Last month, Google announced plans to invest $5 billion in an undersea transmission cable that will give a tremendous boost to wind energy development along the eastern seaboard of the United States. Called the Atlantic Wind Connection, the cable, at roughly 350 miles long, will act as a energy highway, connecting wind farms (as they get developed) to cities like Philadelphia, New York, Washington, DC, and Boston. The potential coming with the cable is about 6,000 MW of wind energy. The cable will also help prevent NIMBY lawsuits, as wind farms may more easily be built farther out to sea (up to 15 miles, according to one estimate), making their obstruction of the view from shore negligible.
The investment (as well as Google’s other ventures in green technologies like alternative transportation) has drawn descriptions such as “kooky,” but who are we to think there’s anything that Google can’t handle? In addition, the company is garnering some tremendous PR. According to Seth Weintraub (Associated Press), “Projects like these aren’t just to make the electricity that Google needs more reliable and less expensive (and a return on their investment), it also helps foster an environmental image for Google which is much more valuable than any profits they’ll receive.”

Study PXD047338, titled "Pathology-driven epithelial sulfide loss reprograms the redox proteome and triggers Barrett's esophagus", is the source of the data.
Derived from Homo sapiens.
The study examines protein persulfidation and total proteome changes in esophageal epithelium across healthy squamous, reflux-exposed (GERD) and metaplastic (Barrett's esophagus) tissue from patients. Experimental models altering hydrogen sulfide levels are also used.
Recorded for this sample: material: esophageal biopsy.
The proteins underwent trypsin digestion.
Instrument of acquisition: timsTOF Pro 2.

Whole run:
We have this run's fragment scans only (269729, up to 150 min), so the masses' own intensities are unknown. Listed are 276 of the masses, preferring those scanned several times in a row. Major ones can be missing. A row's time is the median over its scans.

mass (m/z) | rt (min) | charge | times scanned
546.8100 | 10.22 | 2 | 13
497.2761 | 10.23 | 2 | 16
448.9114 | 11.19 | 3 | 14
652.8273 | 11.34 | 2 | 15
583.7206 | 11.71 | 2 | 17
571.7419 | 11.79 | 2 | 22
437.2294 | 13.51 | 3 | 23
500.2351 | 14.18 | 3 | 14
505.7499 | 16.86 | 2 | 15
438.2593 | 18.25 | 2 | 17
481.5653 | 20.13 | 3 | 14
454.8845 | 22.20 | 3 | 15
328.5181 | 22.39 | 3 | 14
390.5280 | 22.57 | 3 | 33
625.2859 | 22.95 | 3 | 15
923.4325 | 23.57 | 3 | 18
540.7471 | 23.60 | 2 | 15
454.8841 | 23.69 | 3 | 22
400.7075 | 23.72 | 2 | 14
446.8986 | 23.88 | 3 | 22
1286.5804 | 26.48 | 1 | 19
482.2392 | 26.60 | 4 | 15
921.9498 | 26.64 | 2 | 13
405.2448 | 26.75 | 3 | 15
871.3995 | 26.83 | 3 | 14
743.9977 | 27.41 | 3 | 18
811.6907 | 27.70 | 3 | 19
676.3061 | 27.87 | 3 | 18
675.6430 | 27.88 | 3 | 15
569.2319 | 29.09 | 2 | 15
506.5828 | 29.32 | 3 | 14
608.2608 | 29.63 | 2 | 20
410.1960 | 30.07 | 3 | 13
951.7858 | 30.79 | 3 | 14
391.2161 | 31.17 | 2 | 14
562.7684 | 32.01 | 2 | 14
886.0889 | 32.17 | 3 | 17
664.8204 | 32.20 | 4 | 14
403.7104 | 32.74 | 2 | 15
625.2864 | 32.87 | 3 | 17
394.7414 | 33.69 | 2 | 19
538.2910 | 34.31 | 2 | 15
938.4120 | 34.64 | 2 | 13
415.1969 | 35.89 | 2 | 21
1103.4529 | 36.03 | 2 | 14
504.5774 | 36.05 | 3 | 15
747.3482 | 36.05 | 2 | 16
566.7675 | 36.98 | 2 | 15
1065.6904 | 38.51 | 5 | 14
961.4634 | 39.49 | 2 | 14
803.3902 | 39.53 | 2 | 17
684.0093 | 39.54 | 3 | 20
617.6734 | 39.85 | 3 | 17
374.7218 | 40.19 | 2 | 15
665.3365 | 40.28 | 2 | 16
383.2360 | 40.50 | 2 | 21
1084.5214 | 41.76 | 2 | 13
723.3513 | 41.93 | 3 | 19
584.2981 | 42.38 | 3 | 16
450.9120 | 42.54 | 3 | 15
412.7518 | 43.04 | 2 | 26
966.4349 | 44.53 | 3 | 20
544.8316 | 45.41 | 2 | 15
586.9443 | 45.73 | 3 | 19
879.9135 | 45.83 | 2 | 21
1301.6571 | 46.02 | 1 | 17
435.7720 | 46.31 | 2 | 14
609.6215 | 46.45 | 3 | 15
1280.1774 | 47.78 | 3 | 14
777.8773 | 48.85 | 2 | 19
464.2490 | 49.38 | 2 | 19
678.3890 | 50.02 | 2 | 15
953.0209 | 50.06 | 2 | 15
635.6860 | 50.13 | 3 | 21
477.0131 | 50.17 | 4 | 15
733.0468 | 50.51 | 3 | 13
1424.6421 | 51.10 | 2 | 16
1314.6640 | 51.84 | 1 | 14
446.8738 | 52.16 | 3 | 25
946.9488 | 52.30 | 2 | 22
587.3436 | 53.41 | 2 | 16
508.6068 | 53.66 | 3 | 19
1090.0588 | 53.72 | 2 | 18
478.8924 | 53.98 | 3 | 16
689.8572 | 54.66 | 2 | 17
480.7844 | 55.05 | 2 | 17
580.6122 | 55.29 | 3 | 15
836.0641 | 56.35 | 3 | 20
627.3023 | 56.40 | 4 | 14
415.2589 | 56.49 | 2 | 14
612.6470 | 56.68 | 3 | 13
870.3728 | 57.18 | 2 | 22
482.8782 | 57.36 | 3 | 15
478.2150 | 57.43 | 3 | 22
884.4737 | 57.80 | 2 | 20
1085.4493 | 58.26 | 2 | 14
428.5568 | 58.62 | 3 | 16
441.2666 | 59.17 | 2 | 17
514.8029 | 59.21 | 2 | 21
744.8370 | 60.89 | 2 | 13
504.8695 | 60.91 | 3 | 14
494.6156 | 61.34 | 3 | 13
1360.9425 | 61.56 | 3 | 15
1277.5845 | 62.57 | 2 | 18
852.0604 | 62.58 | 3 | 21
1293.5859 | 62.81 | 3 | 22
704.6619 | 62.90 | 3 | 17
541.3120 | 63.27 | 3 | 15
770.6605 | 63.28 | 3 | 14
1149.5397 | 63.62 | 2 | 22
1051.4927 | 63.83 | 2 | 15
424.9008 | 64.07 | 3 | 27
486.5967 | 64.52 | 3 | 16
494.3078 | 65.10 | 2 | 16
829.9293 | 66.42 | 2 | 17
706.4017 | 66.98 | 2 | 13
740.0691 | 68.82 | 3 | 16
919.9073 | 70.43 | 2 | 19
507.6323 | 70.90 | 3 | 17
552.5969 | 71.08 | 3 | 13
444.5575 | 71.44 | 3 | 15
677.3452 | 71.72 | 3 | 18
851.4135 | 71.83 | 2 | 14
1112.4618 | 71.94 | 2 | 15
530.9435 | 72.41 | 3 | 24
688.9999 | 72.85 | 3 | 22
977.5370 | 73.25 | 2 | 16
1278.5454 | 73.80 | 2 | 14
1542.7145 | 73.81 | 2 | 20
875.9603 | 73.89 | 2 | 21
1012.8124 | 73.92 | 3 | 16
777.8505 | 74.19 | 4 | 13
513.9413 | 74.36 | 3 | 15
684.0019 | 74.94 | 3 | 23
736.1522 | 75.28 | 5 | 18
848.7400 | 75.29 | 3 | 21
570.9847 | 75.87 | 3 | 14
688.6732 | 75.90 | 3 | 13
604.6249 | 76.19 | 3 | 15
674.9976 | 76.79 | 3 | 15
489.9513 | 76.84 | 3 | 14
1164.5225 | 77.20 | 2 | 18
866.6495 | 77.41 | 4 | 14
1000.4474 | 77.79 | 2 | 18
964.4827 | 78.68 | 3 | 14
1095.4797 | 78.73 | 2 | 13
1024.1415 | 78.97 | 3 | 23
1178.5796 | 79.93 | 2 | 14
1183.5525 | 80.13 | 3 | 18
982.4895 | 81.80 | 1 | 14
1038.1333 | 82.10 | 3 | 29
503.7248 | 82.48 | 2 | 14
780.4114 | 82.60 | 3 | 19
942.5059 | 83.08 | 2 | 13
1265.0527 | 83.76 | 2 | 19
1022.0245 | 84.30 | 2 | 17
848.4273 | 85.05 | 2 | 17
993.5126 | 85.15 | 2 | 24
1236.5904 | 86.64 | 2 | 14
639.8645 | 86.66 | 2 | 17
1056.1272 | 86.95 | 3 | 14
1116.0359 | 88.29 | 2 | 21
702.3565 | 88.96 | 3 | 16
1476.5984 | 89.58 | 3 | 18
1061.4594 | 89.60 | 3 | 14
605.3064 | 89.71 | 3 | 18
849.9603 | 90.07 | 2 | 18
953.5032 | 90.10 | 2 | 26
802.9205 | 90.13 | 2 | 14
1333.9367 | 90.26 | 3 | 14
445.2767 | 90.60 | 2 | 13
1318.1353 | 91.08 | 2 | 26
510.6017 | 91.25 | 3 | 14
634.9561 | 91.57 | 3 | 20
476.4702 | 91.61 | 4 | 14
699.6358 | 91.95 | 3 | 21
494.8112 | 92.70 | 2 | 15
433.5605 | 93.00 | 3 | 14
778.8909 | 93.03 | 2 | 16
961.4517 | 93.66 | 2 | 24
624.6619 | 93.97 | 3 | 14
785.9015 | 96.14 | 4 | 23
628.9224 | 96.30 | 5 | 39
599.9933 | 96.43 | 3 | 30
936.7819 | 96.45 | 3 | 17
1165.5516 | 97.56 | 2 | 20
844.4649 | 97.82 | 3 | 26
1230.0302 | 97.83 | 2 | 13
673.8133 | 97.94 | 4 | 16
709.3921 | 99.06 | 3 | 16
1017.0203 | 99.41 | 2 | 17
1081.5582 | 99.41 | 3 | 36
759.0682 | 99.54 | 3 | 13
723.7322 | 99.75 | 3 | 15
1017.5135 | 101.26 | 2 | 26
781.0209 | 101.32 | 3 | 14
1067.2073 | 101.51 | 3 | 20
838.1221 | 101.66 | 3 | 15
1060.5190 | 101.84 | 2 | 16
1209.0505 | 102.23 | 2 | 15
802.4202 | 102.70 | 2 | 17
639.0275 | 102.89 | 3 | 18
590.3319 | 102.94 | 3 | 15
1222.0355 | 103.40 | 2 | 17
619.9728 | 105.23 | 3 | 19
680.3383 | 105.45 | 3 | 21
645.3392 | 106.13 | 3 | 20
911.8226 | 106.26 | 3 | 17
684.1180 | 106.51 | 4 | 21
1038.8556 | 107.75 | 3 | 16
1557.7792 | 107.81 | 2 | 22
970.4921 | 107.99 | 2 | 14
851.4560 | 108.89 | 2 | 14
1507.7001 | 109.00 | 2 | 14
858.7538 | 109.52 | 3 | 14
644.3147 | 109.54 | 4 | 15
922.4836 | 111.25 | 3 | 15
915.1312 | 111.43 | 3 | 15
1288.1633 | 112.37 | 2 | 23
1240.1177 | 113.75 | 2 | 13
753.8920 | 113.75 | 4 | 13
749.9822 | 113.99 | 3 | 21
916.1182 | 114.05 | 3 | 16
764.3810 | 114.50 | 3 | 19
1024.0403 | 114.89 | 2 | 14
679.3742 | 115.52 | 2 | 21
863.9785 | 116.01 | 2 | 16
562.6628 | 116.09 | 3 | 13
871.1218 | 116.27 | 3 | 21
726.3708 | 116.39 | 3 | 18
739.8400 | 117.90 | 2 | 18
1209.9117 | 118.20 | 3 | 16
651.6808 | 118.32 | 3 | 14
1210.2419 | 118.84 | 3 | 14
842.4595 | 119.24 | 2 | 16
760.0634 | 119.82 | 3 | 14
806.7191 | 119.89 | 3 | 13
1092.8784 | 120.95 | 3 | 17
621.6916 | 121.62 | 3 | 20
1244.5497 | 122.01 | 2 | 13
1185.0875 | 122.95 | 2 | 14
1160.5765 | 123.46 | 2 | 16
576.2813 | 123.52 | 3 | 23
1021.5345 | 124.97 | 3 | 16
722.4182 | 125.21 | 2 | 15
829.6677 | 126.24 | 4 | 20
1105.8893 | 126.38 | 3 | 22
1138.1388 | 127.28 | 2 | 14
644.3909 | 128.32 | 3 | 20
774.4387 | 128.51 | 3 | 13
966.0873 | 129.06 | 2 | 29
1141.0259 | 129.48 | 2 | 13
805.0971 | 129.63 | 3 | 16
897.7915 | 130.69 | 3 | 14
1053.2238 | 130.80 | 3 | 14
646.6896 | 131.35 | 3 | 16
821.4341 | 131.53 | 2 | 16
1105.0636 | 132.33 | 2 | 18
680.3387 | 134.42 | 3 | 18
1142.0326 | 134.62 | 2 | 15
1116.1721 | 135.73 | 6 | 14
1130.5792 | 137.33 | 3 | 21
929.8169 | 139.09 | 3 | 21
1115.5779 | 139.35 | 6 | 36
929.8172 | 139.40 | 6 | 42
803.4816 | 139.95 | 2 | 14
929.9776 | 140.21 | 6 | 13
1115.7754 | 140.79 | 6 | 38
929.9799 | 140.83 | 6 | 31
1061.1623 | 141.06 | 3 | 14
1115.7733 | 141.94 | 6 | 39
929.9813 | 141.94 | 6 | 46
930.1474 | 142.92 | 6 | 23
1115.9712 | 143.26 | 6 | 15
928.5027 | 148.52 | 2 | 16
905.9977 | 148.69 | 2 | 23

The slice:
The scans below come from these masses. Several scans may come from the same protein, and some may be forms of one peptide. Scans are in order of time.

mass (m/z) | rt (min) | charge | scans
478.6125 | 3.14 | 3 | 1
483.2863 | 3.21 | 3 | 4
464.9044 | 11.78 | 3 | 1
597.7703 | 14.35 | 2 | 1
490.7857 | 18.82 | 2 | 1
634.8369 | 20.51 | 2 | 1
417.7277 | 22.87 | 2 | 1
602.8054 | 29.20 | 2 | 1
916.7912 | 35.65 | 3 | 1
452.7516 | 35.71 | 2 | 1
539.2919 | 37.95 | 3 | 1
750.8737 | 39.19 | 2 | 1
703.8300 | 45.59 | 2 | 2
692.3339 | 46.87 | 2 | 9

To be clear, Google is not investing directly in wind energy in this case. It is merely facilitating the creation of wind farms by other companies by providing them ready access to waiting markets. In this way, it remains disentangled from NIMBY lawsuits funded by fossil fuel companies about concerns over the view, should there be more of these than what we’ve seen just for Cape Wind.
For small business owners like me, I see this as a wonderful development, and whether it’s philanthropic or turns into a profitable cash cow for Google is irrelevant to me. What it means is that my advertising budget for my company has shifted entirely from a mix of sources to almost exclusively Google. I’m not sure how many others like me are out there, but I want to make very clear that I’m a big fan of “voting with our dollars,” and with investments like this, Google has earned my vote.
Scott Cooney is the developer of a GBO Hawai’i, a new Triple Bottom Line board game, where players are impact investors helping Hawai’i transition away from oil and imported foods, and the author of Build a Green Small Business (McGraw-Hill).
Photo courtesy slaunger on Flickr Creative Commons